By Nick Lewis, KF10 Indonesia
Ok FREEZE. What’s the first image that pops into your head when I say…….Bali.
Chances are it has very little to do with poverty and almost certainly has nothing to do with microfinance or the Kiva Fellows program. In fact, it probably doesn’t even have much to do with local Indonesians. When most people think about the “island of the gods”, as it is known in Indonesia, they picture honeymooners sipping exotic drinks while relaxing on pristine beaches, verdant rice terraces, or world-class surfers tackling some of the most famous breaks in existence. While Bali certainly deserves a place on a list of the world’s most beautiful locales, there is trouble in paradise.
I’m a somewhat unique Kiva Fellow. Technically a member of the Kiva Fellows 10th class, I trained with the 9th class and arrived in Indonesia just more than 24 hours after our last training session at the end of September. My wife and I are living in Indonesia for one year while she conducts education policy research on a Fulbright Scholarship. Having been in-country for nearly 4 months already, but without Kiva Fellows work to complete, I’ve had plenty of opportunities to act as a tourist. I’ve surfed the beaches, explored the temples, wandered the rice paddies, and eaten my fair share of babi guling. I’ve also had a unique opportunity to explore the other side of Bali, the side that very few travelers ever bother to see.
Bali is a relatively small island—approximately the same size as the US state of Delaware. Despite its small size, the vast majority of international tourists remain within a 15 mile drive of the airport in a triangle created between the towns of Kuta, Ubud and Sanur. Many opt instead for the seclusion of the gated peninsula of Nusa Dua. But there are areas of Bali that are marked by abject poverty on the same scale as the poorest communities in the world. In the foggy hillsides of Mt. Agung (Bali’s tallest volcano) there are communities in which no one travels in or out for half the year because the roads are inaccessible. Many of these villages were literally unknown to the outside world until dirt tracks were developed a few years back. There is rampant flooding during the rainy season, drought and disease during the dry season, but no one ever hears about this from their travel agent. Northwest Bali is one of the most fertile areas and is filled with agriculture ranging from rice paddies to livestock. The people of this region have the same struggles as farmers the world over, but again, their stories are rarely told.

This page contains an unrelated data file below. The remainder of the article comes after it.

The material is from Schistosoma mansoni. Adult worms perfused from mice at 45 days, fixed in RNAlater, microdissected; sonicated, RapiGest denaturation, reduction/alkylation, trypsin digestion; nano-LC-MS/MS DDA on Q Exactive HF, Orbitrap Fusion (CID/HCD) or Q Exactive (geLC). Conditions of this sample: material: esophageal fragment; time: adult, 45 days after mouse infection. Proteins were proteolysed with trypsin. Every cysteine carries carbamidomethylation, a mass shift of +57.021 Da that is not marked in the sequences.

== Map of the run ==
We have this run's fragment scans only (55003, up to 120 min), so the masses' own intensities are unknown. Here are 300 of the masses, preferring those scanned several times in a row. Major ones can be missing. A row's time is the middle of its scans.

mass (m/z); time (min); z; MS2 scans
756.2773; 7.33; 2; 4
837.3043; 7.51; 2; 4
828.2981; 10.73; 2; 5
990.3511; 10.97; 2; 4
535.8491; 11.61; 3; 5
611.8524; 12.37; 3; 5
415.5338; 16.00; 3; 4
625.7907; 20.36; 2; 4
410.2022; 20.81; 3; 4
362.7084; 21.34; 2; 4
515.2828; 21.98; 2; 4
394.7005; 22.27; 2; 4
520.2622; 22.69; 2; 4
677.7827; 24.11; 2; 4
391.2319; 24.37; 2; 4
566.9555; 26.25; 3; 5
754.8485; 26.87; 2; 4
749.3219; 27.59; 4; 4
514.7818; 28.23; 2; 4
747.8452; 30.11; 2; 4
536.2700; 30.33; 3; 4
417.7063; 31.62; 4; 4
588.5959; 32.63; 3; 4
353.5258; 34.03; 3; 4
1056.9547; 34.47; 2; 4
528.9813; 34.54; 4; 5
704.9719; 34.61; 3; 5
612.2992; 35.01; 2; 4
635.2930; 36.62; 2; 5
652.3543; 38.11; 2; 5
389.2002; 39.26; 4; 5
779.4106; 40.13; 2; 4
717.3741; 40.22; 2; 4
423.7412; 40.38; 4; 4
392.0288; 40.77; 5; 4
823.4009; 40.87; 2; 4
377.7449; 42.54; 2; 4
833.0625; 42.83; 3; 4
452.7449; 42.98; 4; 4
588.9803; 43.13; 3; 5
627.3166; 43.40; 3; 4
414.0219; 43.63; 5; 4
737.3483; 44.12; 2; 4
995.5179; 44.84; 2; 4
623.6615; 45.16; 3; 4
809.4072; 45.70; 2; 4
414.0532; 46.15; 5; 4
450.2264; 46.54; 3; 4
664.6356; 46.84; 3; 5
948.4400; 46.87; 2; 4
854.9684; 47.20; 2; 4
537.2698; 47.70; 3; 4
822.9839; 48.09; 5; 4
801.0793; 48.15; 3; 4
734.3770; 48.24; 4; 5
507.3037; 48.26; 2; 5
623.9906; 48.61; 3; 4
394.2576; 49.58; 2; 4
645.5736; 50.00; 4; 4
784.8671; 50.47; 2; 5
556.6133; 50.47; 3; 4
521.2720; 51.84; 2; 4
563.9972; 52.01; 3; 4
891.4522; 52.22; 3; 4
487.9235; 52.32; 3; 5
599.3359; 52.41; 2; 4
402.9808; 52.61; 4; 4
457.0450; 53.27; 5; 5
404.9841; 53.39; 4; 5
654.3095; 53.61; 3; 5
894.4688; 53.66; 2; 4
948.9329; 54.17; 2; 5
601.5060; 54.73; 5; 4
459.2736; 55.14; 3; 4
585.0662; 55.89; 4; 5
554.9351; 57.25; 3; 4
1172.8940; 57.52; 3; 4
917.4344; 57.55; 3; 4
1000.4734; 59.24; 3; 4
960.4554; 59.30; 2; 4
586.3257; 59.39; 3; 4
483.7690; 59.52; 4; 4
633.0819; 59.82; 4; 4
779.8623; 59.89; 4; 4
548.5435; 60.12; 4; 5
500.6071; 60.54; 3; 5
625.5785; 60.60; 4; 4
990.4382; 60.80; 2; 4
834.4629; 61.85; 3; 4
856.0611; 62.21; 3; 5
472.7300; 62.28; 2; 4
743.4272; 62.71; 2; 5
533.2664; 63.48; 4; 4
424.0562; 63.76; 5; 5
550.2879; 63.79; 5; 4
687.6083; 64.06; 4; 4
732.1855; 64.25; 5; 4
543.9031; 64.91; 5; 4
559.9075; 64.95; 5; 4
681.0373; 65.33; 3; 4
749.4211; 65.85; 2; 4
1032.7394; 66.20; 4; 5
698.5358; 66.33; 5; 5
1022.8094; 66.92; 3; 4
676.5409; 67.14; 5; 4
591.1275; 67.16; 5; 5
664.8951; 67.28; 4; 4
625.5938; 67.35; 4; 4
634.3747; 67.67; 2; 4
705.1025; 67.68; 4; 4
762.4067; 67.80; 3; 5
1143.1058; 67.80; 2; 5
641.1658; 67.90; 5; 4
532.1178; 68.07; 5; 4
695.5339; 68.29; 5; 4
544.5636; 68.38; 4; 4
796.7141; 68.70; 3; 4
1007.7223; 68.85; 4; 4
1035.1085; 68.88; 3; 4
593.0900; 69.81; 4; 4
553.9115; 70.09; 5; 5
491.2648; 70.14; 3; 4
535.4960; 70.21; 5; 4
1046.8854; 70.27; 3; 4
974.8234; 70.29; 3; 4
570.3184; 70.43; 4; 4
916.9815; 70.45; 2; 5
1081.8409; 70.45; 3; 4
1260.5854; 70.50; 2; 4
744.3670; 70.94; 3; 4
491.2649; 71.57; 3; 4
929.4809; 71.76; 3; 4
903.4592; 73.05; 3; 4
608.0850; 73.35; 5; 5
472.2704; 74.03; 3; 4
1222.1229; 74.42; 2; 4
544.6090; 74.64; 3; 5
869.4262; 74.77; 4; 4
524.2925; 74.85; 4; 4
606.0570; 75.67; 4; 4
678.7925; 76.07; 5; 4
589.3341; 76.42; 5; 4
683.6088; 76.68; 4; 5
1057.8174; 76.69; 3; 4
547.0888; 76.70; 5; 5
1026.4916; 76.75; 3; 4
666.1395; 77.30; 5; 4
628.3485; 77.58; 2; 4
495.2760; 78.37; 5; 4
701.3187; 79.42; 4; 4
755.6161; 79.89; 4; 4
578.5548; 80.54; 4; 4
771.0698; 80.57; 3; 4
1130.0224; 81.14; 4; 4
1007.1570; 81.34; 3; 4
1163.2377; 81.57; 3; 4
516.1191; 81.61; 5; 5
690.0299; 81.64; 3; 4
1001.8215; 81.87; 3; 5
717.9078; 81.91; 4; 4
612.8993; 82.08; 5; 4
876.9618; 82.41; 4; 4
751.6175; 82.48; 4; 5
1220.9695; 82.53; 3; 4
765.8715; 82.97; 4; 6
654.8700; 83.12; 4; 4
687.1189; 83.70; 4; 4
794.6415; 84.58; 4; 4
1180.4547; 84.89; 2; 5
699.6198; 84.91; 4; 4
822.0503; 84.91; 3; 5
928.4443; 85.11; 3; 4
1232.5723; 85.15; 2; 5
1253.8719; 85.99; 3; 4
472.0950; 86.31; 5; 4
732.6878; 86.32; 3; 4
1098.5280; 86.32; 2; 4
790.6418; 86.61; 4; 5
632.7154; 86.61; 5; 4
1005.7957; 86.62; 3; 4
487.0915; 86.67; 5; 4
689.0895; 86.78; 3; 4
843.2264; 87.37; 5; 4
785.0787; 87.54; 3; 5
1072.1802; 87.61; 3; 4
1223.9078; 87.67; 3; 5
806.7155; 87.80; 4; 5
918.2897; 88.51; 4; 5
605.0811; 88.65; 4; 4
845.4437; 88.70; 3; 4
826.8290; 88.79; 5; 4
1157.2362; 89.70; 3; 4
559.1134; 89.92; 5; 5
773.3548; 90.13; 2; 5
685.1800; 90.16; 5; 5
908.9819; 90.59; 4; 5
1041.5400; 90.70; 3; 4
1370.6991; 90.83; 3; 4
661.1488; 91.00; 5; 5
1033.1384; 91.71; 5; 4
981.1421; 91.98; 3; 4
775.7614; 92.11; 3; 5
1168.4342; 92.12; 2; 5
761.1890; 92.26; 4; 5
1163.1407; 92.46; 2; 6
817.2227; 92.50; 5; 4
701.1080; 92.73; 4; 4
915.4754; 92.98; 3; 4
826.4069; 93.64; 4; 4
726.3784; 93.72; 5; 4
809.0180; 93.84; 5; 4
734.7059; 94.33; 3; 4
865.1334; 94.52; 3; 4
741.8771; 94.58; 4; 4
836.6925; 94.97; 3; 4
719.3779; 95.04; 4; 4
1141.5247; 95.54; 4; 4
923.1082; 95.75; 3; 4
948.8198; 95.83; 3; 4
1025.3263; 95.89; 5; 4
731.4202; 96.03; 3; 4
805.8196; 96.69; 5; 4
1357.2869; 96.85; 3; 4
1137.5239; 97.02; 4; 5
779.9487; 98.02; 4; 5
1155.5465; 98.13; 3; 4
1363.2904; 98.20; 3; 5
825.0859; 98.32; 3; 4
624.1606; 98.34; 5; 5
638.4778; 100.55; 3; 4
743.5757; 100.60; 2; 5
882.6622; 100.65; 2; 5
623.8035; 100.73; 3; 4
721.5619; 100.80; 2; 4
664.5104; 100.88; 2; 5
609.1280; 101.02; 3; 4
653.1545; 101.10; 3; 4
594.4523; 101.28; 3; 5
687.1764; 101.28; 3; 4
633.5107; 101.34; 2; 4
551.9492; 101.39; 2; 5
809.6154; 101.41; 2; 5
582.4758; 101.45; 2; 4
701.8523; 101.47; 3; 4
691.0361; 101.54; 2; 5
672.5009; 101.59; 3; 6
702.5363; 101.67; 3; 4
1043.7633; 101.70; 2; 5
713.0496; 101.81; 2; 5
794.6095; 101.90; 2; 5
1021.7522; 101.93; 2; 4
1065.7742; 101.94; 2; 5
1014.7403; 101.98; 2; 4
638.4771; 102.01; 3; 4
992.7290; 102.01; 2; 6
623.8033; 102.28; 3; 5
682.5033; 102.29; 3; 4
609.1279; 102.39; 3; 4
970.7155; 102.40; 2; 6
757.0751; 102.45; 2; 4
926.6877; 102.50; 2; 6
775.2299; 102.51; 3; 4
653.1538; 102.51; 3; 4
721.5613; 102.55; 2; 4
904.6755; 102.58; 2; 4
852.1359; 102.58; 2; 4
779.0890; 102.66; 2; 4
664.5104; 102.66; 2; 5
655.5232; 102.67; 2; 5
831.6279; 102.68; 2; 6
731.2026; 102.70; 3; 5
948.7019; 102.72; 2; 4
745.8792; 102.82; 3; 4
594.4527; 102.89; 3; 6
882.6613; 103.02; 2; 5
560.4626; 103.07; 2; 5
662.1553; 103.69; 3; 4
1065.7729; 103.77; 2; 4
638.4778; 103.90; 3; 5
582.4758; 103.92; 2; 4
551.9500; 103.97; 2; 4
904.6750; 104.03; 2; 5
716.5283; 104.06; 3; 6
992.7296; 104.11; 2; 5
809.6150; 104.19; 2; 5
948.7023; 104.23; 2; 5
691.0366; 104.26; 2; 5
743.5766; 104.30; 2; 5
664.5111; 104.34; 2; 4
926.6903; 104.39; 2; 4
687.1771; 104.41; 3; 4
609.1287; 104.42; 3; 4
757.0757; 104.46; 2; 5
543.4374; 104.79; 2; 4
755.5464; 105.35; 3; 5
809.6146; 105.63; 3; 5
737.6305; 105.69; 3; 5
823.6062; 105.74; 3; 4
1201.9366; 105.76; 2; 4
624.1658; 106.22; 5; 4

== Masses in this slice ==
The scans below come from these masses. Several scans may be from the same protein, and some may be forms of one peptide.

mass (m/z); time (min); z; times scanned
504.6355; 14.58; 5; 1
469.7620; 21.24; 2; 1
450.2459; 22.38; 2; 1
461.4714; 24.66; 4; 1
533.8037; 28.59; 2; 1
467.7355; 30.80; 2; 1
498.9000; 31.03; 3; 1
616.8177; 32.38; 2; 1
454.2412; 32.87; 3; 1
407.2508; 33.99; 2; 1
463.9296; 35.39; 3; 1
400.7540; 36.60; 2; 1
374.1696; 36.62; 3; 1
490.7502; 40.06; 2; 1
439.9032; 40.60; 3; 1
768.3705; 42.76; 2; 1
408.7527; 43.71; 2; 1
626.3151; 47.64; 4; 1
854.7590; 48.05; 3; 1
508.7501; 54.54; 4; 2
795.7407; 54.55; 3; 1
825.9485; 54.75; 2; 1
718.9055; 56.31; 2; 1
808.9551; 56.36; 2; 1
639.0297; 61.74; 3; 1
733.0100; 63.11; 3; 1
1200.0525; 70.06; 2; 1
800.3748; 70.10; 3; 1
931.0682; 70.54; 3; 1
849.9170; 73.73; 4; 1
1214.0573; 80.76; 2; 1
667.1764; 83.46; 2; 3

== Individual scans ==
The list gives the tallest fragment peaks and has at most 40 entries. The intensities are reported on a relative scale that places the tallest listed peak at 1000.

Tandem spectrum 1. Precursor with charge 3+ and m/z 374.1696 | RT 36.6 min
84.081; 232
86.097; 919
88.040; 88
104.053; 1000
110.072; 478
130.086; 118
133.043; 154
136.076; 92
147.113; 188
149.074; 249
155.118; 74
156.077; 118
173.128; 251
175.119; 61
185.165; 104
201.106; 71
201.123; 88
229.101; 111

During my stay I have explored some of these communities and I hope to explore them more as I get into the heart of my work with Mitra Usaha Kecil. While I don’t blame the tourists for relaxing during their short time on Bali, it is my hope that I can share with the world my perspective on the other side of Bali—the side not covered within the pages of Condé Nast—because this side of Bali is equally as beautiful, but is oft forgotten.
To see some of the faces of those living on ‘the other side’ of Bali, loan to Mitra Usaha Kecil.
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